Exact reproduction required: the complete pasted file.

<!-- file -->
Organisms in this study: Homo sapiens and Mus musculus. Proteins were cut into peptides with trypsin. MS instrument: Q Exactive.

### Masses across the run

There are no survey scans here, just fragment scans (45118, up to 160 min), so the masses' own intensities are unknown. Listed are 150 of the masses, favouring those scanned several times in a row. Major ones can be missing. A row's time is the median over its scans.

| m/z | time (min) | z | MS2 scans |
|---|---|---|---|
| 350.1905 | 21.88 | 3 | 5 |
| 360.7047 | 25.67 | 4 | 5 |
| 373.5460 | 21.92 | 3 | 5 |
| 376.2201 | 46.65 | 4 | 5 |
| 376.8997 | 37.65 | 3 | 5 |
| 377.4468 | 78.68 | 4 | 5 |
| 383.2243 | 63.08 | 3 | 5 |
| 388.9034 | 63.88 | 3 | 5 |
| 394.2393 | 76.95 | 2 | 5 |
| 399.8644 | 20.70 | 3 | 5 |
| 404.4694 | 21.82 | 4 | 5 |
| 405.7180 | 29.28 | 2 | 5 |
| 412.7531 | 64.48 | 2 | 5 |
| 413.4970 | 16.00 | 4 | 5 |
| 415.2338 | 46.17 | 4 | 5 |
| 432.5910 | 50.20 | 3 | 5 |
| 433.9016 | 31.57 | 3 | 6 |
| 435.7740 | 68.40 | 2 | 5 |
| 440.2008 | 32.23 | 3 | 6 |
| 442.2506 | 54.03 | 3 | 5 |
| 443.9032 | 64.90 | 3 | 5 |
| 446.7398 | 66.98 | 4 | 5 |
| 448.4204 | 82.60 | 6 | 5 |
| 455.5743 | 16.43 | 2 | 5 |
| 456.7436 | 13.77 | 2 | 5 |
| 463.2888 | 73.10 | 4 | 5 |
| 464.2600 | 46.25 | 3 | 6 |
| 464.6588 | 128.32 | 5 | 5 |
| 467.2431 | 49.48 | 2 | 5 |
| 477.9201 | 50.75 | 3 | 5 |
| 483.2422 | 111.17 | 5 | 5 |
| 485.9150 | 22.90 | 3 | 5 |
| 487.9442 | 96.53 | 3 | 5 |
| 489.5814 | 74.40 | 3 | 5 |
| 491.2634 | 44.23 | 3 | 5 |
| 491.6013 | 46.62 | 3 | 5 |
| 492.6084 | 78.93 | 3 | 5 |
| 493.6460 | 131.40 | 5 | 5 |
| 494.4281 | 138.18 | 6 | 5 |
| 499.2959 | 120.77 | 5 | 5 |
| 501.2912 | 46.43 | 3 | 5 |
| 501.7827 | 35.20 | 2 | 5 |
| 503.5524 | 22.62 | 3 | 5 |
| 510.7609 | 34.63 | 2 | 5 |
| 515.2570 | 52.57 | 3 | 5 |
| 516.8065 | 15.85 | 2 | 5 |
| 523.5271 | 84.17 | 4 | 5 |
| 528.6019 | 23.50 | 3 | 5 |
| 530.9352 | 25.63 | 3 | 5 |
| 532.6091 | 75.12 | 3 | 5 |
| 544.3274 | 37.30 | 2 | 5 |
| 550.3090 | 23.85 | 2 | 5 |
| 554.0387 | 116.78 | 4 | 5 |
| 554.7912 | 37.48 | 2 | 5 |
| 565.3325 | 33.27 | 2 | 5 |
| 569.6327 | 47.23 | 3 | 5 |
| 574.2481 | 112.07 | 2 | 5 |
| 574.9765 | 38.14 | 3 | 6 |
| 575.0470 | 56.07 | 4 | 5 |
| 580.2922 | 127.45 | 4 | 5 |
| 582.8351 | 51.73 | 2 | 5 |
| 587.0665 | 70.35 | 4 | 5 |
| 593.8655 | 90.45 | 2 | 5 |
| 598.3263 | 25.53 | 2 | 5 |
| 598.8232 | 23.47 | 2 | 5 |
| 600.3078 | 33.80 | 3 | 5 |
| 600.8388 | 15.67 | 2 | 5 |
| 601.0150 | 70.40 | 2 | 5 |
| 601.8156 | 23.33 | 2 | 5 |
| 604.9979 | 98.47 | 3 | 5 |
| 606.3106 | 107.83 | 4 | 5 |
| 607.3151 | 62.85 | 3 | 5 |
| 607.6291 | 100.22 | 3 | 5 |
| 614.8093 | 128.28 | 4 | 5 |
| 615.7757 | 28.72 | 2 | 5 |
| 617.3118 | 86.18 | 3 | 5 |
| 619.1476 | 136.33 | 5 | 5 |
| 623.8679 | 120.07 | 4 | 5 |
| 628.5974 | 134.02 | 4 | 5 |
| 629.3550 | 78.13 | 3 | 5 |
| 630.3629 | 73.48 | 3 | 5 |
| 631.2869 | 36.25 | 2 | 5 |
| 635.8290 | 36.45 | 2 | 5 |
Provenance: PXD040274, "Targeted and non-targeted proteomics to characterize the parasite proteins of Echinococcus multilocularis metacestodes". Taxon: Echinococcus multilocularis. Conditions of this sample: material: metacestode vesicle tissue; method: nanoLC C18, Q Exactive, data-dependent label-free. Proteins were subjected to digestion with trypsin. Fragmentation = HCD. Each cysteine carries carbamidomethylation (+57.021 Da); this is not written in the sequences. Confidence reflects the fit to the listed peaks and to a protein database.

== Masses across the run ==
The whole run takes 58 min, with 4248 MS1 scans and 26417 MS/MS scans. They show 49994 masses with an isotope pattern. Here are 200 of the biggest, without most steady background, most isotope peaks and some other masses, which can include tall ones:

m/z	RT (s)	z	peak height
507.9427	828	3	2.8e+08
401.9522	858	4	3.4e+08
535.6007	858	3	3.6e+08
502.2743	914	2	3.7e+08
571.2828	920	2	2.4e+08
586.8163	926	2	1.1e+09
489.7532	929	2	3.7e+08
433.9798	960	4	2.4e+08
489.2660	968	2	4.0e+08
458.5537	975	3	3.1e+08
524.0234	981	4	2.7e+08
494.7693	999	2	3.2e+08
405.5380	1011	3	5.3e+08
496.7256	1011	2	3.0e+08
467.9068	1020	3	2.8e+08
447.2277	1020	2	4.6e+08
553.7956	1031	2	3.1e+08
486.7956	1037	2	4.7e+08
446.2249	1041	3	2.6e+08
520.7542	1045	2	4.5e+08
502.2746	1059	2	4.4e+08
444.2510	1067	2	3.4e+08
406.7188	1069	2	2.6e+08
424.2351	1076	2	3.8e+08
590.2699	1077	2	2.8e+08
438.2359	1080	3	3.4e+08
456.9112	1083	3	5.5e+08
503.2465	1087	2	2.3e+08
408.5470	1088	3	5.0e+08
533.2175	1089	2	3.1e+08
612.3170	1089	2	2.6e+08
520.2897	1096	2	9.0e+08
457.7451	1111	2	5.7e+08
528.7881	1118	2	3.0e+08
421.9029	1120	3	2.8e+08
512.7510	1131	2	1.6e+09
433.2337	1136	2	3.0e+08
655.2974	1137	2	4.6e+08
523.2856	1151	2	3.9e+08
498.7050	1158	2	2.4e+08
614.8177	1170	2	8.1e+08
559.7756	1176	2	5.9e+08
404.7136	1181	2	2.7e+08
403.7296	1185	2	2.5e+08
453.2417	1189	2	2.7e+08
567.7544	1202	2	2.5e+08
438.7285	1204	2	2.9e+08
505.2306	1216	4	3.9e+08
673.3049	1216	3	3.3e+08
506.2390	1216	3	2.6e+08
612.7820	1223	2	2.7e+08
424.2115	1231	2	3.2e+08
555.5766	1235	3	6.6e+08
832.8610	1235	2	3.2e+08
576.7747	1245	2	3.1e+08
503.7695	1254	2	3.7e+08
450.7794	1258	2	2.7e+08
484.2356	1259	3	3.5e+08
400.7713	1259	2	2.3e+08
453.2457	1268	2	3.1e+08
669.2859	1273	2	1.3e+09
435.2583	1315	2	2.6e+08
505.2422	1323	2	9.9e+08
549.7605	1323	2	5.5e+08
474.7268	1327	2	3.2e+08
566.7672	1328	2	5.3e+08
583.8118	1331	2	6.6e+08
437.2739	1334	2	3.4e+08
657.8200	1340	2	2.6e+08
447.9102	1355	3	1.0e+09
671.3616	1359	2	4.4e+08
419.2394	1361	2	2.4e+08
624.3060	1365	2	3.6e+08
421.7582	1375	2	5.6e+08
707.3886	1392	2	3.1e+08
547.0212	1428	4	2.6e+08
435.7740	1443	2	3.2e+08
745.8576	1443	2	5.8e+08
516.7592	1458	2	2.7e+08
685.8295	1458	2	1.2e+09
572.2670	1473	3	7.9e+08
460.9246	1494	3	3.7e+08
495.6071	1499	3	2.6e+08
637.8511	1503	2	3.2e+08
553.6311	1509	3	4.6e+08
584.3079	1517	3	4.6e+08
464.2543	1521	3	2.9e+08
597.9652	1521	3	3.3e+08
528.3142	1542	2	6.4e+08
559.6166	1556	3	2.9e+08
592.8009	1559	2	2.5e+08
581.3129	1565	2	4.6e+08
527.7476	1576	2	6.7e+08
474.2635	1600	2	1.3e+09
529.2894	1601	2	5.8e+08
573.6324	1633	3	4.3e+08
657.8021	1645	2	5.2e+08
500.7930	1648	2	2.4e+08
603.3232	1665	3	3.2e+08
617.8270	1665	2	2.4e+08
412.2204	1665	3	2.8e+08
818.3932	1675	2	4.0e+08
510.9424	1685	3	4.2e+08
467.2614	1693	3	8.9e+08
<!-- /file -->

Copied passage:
Organisms in this study: Homo sapiens and Mus musculus. Proteins were cut into peptides with trypsin. MS instrument: Q Exactive.

### Masses across the run

There are no survey scans here, just fragment scans (45118, up to 160 min), so the masses' own intensities are unknown. Listed are 150 of the masses, favouring those scanned several times in a row. Major ones can be missing. A row's time is the median over its scans.

| m/z | time (min) | z | MS2 scans |
|---|---|---|---|
| 350.1905 | 21.88 | 3 | 5 |
| 360.7047 | 25.67 | 4 | 5 |
| 373.5460 | 21.92 | 3 | 5 |
| 376.2201 | 46.65 | 4 | 5 |
| 376.8997 | 37.65 | 3 | 5 |
| 377.4468 | 78.68 | 4 | 5 |
| 383.2243 | 63.08 | 3 | 5 |
| 388.9034 | 63.88 | 3 | 5 |
| 394.2393 | 76.95 | 2 | 5 |
| 399.8644 | 20.70 | 3 | 5 |
| 404.4694 | 21.82 | 4 | 5 |
| 405.7180 | 29.28 | 2 | 5 |
| 412.7531 | 64.48 | 2 | 5 |
| 413.4970 | 16.00 | 4 | 5 |
| 415.2338 | 46.17 | 4 | 5 |
| 432.5910 | 50.20 | 3 | 5 |
| 433.9016 | 31.57 | 3 | 6 |
| 435.7740 | 68.40 | 2 | 5 |
| 440.2008 | 32.23 | 3 | 6 |
| 442.2506 | 54.03 | 3 | 5 |
| 443.9032 | 64.90 | 3 | 5 |
| 446.7398 | 66.98 | 4 | 5 |
| 448.4204 | 82.60 | 6 | 5 |
| 455.5743 | 16.43 | 2 | 5 |
| 456.7436 | 13.77 | 2 | 5 |
| 463.2888 | 73.10 | 4 | 5 |
| 464.2600 | 46.25 | 3 | 6 |
| 464.6588 | 128.32 | 5 | 5 |
| 467.2431 | 49.48 | 2 | 5 |
| 477.9201 | 50.75 | 3 | 5 |
| 483.2422 | 111.17 | 5 | 5 |
| 485.9150 | 22.90 | 3 | 5 |
| 487.9442 | 96.53 | 3 | 5 |
| 489.5814 | 74.40 | 3 | 5 |
| 491.2634 | 44.23 | 3 | 5 |
| 491.6013 | 46.62 | 3 | 5 |
| 492.6084 | 78.93 | 3 | 5 |
| 493.6460 | 131.40 | 5 | 5 |
| 494.4281 | 138.18 | 6 | 5 |
| 499.2959 | 120.77 | 5 | 5 |
| 501.2912 | 46.43 | 3 | 5 |
| 501.7827 | 35.20 | 2 | 5 |
| 503.5524 | 22.62 | 3 | 5 |
| 510.7609 | 34.63 | 2 | 5 |
| 515.2570 | 52.57 | 3 | 5 |
| 516.8065 | 15.85 | 2 | 5 |
| 523.5271 | 84.17 | 4 | 5 |
| 528.6019 | 23.50 | 3 | 5 |
| 530.9352 | 25.63 | 3 | 5 |
| 532.6091 | 75.12 | 3 | 5 |
| 544.3274 | 37.30 | 2 | 5 |
| 550.3090 | 23.85 | 2 | 5 |
| 554.0387 | 116.78 | 4 | 5 |
| 554.7912 | 37.48 | 2 | 5 |
| 565.3325 | 33.27 | 2 | 5 |
| 569.6327 | 47.23 | 3 | 5 |
| 574.2481 | 112.07 | 2 | 5 |
| 574.9765 | 38.14 | 3 | 6 |
| 575.0470 | 56.07 | 4 | 5 |
| 580.2922 | 127.45 | 4 | 5 |
| 582.8351 | 51.73 | 2 | 5 |
| 587.0665 | 70.35 | 4 | 5 |
| 593.8655 | 90.45 | 2 | 5 |
| 598.3263 | 25.53 | 2 | 5 |
| 598.8232 | 23.47 | 2 | 5 |
| 600.3078 | 33.80 | 3 | 5 |
| 600.8388 | 15.67 | 2 | 5 |
| 601.0150 | 70.40 | 2 | 5 |
| 601.8156 | 23.33 | 2 | 5 |
| 604.9979 | 98.47 | 3 | 5 |
| 606.3106 | 107.83 | 4 | 5 |
| 607.3151 | 62.85 | 3 | 5 |
| 607.6291 | 100.22 | 3 | 5 |
| 614.8093 | 128.28 | 4 | 5 |
| 615.7757 | 28.72 | 2 | 5 |
| 617.3118 | 86.18 | 3 | 5 |
| 619.1476 | 136.33 | 5 | 5 |
| 623.8679 | 120.07 | 4 | 5 |
| 628.5974 | 134.02 | 4 | 5 |
| 629.3550 | 78.13 | 3 | 5 |
| 630.3629 | 73.48 | 3 | 5 |
| 631.2869 | 36.25 | 2 | 5 |
| 635.8290 | 36.45 | 2 | 5 |
Provenance: PXD040274, "Targeted and non-targeted proteomics to characterize the parasite proteins of Echinococcus multilocularis metacestodes". Taxon: Echinococcus multilocularis. Conditions of this sample: material: metacestode vesicle tissue; method: nanoLC C18, Q Exactive, data-dependent label-free. Proteins were subjected to digestion with trypsin. Fragmentation = HCD. Each cysteine carries carbamidomethylation (+57.021 Da); this is not written in the sequences. Confidence reflects the fit to the listed peaks and to a protein database.

== Masses across the run ==
The whole run takes 58 min, with 4248 MS1 scans and 26417 MS/MS scans. They show 49994 masses with an isotope pattern. Here are 200 of the biggest, without most steady background, most isotope peaks and some other masses, which can include tall ones:

m/z	RT (s)	z	peak height
507.9427	828	3	2.8e+08
401.9522	858	4	3.4e+08
535.6007	858	3	3.6e+08
502.2743	914	2	3.7e+08
571.2828	920	2	2.4e+08
586.8163	926	2	1.1e+09
489.7532	929	2	3.7e+08
433.9798	960	4	2.4e+08
489.2660	968	2	4.0e+08
458.5537	975	3	3.1e+08
524.0234	981	4	2.7e+08
494.7693	999	2	3.2e+08
405.5380	1011	3	5.3e+08
496.7256	1011	2	3.0e+08
467.9068	1020	3	2.8e+08
447.2277	1020	2	4.6e+08
553.7956	1031	2	3.1e+08
486.7956	1037	2	4.7e+08
446.2249	1041	3	2.6e+08
520.7542	1045	2	4.5e+08
502.2746	1059	2	4.4e+08
444.2510	1067	2	3.4e+08
406.7188	1069	2	2.6e+08
424.2351	1076	2	3.8e+08
590.2699	1077	2	2.8e+08
438.2359	1080	3	3.4e+08
456.9112	1083	3	5.5e+08
503.2465	1087	2	2.3e+08
408.5470	1088	3	5.0e+08
533.2175	1089	2	3.1e+08
612.3170	1089	2	2.6e+08
520.2897	1096	2	9.0e+08
457.7451	1111	2	5.7e+08
528.7881	1118	2	3.0e+08
421.9029	1120	3	2.8e+08
512.7510	1131	2	1.6e+09
433.2337	1136	2	3.0e+08
655.2974	1137	2	4.6e+08
523.2856	1151	2	3.9e+08
498.7050	1158	2	2.4e+08
614.8177	1170	2	8.1e+08
559.7756	1176	2	5.9e+08
404.7136	1181	2	2.7e+08
403.7296	1185	2	2.5e+08
453.2417	1189	2	2.7e+08
567.7544	1202	2	2.5e+08
438.7285	1204	2	2.9e+08
505.2306	1216	4	3.9e+08
673.3049	1216	3	3.3e+08
506.2390	1216	3	2.6e+08
612.7820	1223	2	2.7e+08
424.2115	1231	2	3.2e+08
555.5766	1235	3	6.6e+08
832.8610	1235	2	3.2e+08
576.7747	1245	2	3.1e+08
503.7695	1254	2	3.7e+08
450.7794	1258	2	2.7e+08
484.2356	1259	3	3.5e+08
400.7713	1259	2	2.3e+08
453.2457	1268	2	3.1e+08
669.2859	1273	2	1.3e+09
435.2583	1315	2	2.6e+08
505.2422	1323	2	9.9e+08
549.7605	1323	2	5.5e+08
474.7268	1327	2	3.2e+08
566.7672	1328	2	5.3e+08
583.8118	1331	2	6.6e+08
437.2739	1334	2	3.4e+08
657.8200	1340	2	2.6e+08
447.9102	1355	3	1.0e+09
671.3616	1359	2	4.4e+08
419.2394	1361	2	2.4e+08
624.3060	1365	2	3.6e+08
421.7582	1375	2	5.6e+08
707.3886	1392	2	3.1e+08
547.0212	1428	4	2.6e+08
435.7740	1443	2	3.2e+08
745.8576	1443	2	5.8e+08
516.7592	1458	2	2.7e+08
685.8295	1458	2	1.2e+09
572.2670	1473	3	7.9e+08
460.9246	1494	3	3.7e+08
495.6071	1499	3	2.6e+08
637.8511	1503	2	3.2e+08
553.6311	1509	3	4.6e+08
584.3079	1517	3	4.6e+08
464.2543	1521	3	2.9e+08
597.9652	1521	3	3.3e+08
528.3142	1542	2	6.4e+08
559.6166	1556	3	2.9e+08
592.8009	1559	2	2.5e+08
581.3129	1565	2	4.6e+08
527.7476	1576	2	6.7e+08
474.2635	1600	2	1.3e+09
529.2894	1601	2	5.8e+08
573.6324	1633	3	4.3e+08
657.8021	1645	2	5.2e+08
500.7930	1648	2	2.4e+08
603.3232	1665	3	3.2e+08
617.8270	1665	2	2.4e+08
412.2204	1665	3	2.8e+08
818.3932	1675	2	4.0e+08
510.9424	1685	3	4.2e+08
467.2614	1693	3	8.9e+08